rows of houses

The rise of the sharing economy which offers easy, short-term access to everything from car rides (Uber, Lyft) to high-fashion (Rent the Runway), has some people thinking that Millennials aren’t so into buying high-ticket items – including that highest of high-ticket items: a home. But those people are, well, wrong!

Our pals at Nerd Wallet debunked that myth recently, showing that while younger folks may think home ownership is out of reach for them, most are as interested in that American Dream as the generations before them. Here are a few things to think about when you’re trying to decide if it’s time to ditch Team Renter and join Team Homeowner.

Job 1: Get Preapproved

You may think you know how much money you can afford to spend on a home, but unless you’re paying cash for it, you’ve got to know what a mortgage lender thinks you can afford. In America’s highest-cost cities, people are known to pay more than 50% of their income on housing. However, there’s probably not a lender on the planet that would approve a mortgage under those circumstances!

A better approach is to plan on spending no more than 30-35% of your pre-tax income on housing (including mortgage, property taxes, and insurance). If you want to be conservative, shoot for no more than 25% of your after-tax income. But no matter what, step one is to get preapproved for a mortgage so you know for sure where you stand, with the income you have. (Even if you’re not quite ready to get preapproved, you can check out this nifty calculator to help you zero-in on how much house you can afford.)

Do a Real Cost Comparison

With your preapproval in hand, you’ll know how much money you can afford to spend on a home, but remember that you can’t just weigh monthly rent versus monthly mortgage. Both alternatives can contain a boatload of hidden costs. For example, some rentals include things like basic utilities, cable/satellite, and pest control that you’ll have to cover with your own home. On the other hand, with your own home you’re unlikely to have to shell-out extra cash for things like pet deposits, parking, and storage, which is common with rentals.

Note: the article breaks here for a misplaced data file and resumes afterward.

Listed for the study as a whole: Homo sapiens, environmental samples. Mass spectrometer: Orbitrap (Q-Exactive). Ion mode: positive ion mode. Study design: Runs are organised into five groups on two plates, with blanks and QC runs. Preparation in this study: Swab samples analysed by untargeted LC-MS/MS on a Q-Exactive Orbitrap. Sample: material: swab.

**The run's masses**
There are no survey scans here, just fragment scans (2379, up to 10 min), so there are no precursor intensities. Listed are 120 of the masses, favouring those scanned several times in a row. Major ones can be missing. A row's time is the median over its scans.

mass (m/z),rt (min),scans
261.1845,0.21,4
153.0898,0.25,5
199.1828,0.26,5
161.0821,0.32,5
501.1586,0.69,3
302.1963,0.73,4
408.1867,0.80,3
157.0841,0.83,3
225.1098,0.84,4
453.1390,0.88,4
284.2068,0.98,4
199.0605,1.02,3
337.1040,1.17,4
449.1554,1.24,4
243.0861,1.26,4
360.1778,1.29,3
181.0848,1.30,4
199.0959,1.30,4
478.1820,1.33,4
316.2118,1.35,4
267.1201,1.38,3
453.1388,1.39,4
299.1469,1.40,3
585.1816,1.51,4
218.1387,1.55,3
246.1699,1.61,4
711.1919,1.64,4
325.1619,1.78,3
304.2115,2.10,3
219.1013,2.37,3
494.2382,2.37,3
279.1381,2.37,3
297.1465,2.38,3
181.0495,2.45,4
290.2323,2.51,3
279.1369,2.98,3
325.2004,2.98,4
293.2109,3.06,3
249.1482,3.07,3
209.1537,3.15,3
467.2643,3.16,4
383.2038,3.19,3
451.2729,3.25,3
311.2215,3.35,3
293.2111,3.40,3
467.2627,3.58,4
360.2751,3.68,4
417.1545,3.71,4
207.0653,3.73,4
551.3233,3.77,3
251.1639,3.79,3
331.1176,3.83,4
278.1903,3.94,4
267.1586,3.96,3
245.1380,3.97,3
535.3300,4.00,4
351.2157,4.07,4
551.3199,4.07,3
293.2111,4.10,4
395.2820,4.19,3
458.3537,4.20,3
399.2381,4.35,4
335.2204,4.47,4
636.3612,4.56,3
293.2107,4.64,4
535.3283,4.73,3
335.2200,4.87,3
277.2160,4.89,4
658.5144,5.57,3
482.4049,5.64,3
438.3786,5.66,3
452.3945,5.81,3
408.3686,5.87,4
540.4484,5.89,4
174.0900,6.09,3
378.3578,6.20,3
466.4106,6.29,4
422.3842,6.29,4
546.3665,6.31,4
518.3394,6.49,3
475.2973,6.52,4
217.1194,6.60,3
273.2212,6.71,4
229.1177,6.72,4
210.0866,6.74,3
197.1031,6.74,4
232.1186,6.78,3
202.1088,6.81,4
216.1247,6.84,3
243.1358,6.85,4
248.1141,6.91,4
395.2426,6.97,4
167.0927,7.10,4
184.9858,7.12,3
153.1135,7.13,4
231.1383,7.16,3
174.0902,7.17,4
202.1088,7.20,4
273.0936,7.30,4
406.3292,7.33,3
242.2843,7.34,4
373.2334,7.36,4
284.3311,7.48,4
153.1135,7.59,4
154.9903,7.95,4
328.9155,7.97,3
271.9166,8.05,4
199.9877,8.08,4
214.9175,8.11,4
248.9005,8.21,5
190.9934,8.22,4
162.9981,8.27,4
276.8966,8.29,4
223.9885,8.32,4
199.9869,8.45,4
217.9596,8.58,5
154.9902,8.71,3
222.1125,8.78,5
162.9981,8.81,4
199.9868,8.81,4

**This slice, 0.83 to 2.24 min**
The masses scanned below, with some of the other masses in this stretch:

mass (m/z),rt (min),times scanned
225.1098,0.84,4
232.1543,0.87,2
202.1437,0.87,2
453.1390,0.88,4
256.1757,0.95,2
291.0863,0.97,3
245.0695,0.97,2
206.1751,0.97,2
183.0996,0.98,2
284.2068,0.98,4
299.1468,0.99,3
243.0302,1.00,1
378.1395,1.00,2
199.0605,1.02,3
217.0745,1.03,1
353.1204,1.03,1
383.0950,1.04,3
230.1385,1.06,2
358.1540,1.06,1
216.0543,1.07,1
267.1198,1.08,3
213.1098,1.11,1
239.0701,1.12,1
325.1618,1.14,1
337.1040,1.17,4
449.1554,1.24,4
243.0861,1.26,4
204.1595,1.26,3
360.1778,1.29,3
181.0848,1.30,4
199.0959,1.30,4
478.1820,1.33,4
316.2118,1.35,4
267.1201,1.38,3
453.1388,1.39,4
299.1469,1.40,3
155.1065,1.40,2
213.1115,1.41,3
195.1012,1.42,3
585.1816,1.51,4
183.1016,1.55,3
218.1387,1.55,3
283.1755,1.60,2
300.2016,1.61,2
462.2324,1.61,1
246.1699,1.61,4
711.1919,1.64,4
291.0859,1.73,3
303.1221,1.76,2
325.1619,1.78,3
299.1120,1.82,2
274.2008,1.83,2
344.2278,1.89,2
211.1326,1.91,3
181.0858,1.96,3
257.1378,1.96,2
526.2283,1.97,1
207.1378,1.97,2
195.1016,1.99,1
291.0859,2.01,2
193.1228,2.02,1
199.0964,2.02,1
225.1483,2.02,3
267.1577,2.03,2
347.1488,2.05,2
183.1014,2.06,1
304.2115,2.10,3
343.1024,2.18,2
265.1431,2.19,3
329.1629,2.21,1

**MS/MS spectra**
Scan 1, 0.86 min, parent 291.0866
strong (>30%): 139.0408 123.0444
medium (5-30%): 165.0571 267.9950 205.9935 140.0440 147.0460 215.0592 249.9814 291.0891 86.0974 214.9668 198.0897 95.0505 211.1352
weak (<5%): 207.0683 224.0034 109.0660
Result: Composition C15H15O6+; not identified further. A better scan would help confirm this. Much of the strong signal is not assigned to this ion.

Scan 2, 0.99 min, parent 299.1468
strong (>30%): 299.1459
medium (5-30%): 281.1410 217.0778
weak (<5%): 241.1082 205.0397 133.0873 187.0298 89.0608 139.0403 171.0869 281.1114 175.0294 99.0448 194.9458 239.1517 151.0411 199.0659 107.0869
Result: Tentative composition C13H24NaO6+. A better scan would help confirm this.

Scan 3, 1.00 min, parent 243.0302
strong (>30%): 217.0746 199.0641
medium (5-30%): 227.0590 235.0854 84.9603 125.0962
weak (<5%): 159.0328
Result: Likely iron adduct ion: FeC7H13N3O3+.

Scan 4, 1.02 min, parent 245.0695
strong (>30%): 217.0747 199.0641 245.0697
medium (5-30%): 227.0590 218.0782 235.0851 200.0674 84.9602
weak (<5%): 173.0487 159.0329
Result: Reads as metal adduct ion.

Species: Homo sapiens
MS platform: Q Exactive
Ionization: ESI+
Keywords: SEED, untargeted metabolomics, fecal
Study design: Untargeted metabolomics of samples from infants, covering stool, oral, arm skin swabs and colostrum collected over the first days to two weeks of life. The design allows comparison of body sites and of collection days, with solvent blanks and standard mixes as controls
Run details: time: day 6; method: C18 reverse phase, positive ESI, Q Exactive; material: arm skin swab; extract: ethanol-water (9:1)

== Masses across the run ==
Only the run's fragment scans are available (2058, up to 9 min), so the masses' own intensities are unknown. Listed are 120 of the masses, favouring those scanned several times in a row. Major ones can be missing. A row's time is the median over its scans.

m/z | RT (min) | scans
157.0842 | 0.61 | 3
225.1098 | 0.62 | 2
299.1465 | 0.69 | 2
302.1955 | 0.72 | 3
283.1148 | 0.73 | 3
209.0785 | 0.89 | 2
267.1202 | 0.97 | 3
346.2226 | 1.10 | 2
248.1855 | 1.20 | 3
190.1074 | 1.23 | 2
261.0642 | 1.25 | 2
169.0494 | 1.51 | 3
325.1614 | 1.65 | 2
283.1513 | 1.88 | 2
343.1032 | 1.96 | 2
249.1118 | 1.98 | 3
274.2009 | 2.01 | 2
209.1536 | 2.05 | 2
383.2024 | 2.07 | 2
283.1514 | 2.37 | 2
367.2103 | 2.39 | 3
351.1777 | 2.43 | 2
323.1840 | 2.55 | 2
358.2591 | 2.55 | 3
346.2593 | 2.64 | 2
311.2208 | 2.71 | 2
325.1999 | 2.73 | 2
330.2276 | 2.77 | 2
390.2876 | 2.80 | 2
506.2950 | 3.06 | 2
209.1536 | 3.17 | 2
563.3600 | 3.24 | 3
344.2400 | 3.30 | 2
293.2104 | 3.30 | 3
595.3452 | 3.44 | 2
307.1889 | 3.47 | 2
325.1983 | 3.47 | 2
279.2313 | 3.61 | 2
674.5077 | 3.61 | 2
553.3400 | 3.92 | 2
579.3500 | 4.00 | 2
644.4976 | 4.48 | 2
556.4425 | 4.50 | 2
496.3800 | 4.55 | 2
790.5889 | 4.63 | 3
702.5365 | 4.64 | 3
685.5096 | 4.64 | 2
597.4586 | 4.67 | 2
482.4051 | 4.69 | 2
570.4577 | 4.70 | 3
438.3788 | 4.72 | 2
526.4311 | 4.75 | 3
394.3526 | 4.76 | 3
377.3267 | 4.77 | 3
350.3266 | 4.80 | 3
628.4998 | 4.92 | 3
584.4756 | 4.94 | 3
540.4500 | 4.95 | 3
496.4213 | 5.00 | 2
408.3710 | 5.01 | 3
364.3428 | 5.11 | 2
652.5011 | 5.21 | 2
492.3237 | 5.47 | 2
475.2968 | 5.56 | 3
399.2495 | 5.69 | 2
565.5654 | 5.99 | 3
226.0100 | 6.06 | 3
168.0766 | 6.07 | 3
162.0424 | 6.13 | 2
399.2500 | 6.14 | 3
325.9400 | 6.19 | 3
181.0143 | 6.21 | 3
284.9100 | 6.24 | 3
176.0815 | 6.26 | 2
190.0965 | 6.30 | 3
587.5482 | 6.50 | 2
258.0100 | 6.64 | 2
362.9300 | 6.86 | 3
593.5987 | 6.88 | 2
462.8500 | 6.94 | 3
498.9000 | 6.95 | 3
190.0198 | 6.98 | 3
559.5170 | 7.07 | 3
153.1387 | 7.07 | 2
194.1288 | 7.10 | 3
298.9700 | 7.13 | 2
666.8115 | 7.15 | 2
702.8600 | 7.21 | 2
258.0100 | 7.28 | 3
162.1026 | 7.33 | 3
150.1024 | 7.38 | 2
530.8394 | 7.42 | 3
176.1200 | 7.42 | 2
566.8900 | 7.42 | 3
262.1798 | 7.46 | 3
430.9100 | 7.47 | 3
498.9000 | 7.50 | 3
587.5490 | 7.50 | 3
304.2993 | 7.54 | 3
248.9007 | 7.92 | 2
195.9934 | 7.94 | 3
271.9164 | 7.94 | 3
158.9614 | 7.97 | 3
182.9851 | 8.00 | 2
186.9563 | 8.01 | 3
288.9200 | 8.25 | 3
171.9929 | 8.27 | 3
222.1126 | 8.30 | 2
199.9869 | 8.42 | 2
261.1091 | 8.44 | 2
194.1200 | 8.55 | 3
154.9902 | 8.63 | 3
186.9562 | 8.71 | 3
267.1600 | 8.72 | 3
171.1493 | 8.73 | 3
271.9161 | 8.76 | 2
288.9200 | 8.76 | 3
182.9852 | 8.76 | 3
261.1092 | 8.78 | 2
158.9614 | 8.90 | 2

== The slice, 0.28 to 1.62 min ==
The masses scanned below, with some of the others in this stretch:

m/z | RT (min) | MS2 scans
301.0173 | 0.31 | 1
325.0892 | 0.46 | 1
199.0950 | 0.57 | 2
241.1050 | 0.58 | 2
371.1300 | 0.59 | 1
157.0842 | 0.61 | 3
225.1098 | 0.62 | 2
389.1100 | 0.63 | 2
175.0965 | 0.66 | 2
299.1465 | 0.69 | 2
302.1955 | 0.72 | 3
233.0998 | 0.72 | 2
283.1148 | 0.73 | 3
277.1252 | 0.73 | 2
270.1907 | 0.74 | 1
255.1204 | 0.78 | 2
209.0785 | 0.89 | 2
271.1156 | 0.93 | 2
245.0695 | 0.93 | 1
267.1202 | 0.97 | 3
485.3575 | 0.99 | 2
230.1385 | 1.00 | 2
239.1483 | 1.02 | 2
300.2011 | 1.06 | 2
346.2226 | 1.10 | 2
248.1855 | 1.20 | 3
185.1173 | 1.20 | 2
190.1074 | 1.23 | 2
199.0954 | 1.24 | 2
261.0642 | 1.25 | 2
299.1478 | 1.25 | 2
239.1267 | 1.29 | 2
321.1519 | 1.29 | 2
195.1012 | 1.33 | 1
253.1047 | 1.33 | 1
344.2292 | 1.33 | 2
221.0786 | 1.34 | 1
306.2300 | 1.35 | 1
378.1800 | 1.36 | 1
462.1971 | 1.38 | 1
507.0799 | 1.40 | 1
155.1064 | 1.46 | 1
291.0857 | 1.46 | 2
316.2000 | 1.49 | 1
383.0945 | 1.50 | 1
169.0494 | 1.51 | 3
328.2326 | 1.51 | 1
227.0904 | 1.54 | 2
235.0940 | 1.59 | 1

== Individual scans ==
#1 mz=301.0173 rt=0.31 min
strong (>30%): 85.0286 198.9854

Be sure you do thorough research, so you don’t skew the equation in one direction or the other.

How Long Will You Stay Put?

A home isn’t what we’d call a liquid asset – you may not be able to readily sell it at a good price, at any given time – so before taking on a mortgage, you want to be sure that you’re planning to stay put for some period of time. Also, as with renting, there are some upfront costs to taking out a mortgage. For example, mortgage closing costs can range from 2-4% of the purchase price, and include things like title insurance, appraisals, and home inspections. A good rule of thumb is that you should plan to stay in the home for at least five years to make it worth your while to buy or refinance a home, and reduce the odds of having to sell for less than you have invested in the home.

Want to know more about renting vs. buying? Check out my podcasts!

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